Wednesday, April 14, 2010

High Prespawn Mortality in Fraser Sockeye Attributed to Warmer Water

Over the last 10-15 years prespawn mortality in some components of the Fraser Sockeye run has been startlingly high. In some years upwards of 90% of sockeye have died before reaching their spawning grounds. Excellent work done by UBC's Scott Hinch and graduate students in his lab has revealed that warmer temperatures in the Fraser during the migration period have played a major role in high in river mortality. Even more startling is the fact that rather than migrate later during periods of cooler water, some components of the Fraser run are actually entering the river, increasing the impact of high summer temperatures. Sockeye which have historically spent time staging at the mouth of the Fraser during late summer now are entering the river instead. Hinch's group and others have uncovered physiological evidence that sockeye are arriving at the river more reproductively mature, with immune systems, and physiological states which are far more advanced towards spawning than one would expect in fish which should be waiting nearly a month to spawn. Why exactly the salmon have experienced such a shift in physiological condition is unclear but hypotheses range from climate change to disease.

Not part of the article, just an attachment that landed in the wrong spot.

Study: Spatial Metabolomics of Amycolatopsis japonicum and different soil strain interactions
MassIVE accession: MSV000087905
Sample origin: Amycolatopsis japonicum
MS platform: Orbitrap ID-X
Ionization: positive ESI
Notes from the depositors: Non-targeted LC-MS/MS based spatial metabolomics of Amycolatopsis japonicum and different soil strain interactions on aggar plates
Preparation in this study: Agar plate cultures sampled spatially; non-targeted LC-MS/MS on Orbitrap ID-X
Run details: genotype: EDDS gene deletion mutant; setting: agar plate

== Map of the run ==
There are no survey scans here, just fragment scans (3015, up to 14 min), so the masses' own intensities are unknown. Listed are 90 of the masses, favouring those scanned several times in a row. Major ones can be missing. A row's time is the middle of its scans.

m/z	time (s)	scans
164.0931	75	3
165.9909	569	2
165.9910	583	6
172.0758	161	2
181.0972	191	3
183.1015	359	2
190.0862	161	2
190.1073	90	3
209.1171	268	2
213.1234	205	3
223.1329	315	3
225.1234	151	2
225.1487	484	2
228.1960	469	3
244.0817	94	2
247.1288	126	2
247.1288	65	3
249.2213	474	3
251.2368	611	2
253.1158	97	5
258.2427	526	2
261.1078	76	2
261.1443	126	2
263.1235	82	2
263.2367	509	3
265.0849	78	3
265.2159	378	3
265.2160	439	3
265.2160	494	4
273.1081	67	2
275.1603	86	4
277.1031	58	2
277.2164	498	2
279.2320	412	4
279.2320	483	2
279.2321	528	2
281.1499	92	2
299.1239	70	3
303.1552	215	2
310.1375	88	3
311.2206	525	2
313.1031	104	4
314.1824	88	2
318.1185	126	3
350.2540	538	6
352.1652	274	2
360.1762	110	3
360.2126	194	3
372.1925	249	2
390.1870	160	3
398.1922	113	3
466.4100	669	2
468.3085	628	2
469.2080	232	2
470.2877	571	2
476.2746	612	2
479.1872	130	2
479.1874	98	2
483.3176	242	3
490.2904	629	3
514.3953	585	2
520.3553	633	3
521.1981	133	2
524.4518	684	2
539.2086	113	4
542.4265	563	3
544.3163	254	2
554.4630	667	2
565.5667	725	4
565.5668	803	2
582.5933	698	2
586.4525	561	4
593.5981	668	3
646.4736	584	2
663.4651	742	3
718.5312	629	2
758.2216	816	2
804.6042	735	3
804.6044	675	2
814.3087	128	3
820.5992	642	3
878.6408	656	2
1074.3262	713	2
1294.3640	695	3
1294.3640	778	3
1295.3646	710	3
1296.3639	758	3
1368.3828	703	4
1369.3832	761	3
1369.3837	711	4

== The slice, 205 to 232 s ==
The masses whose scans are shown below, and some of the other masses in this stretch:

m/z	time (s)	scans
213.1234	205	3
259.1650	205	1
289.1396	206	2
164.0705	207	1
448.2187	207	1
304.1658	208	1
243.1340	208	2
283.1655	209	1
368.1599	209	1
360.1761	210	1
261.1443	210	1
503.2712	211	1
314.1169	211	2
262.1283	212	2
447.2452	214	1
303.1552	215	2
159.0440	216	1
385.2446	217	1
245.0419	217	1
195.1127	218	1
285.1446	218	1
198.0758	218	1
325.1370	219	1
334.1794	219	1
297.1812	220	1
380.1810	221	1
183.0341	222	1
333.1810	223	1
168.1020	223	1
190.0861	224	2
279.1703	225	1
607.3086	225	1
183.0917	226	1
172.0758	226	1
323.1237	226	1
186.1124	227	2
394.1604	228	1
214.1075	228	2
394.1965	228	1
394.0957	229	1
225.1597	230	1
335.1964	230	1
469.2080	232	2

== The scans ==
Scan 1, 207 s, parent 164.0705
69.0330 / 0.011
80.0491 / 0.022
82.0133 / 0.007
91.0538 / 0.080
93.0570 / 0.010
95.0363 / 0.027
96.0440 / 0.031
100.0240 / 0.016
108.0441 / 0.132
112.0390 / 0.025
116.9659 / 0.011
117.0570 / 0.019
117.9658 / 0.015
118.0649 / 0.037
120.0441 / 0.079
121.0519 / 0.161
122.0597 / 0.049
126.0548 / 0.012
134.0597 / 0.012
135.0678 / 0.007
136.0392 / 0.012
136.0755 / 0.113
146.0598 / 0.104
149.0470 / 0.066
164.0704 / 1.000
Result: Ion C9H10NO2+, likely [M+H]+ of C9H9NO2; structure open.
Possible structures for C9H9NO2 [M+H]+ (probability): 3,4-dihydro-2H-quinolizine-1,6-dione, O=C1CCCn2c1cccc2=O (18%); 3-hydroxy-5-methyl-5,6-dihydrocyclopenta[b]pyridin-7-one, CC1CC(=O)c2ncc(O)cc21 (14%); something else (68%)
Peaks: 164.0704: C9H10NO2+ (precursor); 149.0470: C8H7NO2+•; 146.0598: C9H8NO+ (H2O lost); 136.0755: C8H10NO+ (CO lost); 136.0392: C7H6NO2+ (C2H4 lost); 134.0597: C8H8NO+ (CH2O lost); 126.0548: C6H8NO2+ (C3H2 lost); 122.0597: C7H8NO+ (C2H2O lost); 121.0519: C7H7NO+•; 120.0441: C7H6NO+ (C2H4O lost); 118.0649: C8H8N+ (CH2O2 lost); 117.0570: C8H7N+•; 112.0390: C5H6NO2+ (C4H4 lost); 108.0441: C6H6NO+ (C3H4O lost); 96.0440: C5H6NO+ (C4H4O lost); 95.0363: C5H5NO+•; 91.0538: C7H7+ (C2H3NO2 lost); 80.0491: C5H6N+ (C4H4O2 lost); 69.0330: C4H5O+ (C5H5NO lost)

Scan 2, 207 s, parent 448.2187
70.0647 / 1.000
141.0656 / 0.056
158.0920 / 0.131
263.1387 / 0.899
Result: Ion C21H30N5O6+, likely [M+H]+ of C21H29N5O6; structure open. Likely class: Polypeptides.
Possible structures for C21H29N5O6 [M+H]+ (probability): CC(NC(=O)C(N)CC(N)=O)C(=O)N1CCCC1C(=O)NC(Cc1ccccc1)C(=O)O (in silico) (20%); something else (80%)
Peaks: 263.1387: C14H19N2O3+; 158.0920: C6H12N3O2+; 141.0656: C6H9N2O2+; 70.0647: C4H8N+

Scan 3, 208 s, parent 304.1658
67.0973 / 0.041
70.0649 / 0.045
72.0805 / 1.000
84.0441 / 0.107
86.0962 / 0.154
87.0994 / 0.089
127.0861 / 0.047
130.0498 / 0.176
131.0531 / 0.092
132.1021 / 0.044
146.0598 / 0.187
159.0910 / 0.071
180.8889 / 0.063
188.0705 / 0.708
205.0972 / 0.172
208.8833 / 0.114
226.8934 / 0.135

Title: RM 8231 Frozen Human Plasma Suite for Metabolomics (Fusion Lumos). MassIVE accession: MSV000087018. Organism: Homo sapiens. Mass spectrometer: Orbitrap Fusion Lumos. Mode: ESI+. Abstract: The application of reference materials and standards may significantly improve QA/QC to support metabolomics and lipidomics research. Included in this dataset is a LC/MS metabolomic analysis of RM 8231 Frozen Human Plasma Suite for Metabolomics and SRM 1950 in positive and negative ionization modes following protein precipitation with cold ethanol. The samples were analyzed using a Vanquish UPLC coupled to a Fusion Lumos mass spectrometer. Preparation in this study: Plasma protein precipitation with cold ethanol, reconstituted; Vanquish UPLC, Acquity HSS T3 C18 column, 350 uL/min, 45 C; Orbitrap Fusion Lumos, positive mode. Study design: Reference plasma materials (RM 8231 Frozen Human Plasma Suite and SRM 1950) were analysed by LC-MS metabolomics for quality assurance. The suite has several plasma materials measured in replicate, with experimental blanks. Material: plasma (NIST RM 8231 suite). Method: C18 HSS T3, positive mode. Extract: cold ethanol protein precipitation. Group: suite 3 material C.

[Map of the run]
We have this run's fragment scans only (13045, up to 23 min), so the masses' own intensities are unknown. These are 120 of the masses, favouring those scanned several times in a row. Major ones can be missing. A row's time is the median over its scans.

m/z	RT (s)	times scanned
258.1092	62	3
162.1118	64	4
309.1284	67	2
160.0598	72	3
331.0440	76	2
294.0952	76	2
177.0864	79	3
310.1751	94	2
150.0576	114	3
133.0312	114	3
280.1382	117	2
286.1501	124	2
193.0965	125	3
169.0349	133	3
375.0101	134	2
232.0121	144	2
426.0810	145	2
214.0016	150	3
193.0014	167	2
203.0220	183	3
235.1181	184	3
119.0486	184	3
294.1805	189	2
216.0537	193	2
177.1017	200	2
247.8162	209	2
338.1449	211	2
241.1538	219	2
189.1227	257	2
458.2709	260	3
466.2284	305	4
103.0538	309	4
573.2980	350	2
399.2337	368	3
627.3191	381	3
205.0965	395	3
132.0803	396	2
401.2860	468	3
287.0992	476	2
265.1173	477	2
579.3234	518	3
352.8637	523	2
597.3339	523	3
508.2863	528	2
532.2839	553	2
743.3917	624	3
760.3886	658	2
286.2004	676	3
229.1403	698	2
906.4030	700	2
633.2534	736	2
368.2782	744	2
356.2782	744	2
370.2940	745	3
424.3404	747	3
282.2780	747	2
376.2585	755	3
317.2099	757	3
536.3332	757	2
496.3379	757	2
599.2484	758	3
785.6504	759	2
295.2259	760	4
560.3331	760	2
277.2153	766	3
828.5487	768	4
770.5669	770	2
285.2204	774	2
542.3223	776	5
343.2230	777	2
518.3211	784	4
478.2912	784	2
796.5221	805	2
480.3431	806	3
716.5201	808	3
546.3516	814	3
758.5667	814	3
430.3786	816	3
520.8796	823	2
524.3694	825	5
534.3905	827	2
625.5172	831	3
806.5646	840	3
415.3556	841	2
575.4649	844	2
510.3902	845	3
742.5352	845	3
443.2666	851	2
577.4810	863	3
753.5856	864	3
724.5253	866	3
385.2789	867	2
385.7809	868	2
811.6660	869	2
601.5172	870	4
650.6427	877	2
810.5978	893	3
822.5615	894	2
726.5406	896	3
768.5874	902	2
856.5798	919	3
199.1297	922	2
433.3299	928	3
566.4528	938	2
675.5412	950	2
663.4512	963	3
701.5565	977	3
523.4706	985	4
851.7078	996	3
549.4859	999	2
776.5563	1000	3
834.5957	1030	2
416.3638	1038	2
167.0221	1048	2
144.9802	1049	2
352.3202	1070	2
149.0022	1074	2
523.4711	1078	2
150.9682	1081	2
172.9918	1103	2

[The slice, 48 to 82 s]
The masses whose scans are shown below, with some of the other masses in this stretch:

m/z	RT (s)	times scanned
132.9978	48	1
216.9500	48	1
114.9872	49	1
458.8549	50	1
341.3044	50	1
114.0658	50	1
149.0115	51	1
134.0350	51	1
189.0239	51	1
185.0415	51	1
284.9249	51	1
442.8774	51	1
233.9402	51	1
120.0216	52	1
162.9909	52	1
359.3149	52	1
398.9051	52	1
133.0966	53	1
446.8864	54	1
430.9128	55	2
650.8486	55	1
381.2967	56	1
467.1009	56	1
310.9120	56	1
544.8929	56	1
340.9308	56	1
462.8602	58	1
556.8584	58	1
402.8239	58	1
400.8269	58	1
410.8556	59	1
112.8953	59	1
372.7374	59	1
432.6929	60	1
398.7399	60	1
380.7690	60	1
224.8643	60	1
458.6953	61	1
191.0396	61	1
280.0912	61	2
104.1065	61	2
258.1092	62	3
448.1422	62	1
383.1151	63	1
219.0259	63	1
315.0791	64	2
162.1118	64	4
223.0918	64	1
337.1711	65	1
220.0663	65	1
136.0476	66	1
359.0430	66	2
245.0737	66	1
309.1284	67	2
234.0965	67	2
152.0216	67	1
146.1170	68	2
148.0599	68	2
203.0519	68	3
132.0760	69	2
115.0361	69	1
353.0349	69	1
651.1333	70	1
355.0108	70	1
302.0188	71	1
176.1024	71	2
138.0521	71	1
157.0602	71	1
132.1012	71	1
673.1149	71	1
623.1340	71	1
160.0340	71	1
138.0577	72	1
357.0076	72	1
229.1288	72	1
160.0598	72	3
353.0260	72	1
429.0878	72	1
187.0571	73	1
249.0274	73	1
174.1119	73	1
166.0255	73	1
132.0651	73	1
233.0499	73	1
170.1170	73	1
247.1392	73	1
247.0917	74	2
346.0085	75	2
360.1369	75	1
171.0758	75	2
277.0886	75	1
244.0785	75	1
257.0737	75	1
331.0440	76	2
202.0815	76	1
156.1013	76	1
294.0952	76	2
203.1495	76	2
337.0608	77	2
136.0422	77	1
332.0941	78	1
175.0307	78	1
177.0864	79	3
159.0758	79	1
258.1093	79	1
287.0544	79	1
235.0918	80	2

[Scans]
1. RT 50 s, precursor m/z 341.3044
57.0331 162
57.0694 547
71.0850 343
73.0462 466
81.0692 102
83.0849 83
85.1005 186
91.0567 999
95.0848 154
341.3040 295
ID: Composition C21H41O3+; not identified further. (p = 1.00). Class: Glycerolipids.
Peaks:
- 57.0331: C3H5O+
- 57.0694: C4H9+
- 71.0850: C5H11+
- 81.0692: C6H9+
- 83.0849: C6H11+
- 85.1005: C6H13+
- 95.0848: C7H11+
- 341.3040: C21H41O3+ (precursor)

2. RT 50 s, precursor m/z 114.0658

Environmental change and its impacts on salmon populations are out of our hands to some degree, however what is particularly frustrating is DFOs willingness to subject Fraser Sockeye to unknown and potentially disastrous threats of salmon farming when the future of this great run of salmon already hangs in the balance.

More info in an article from the globe and mail...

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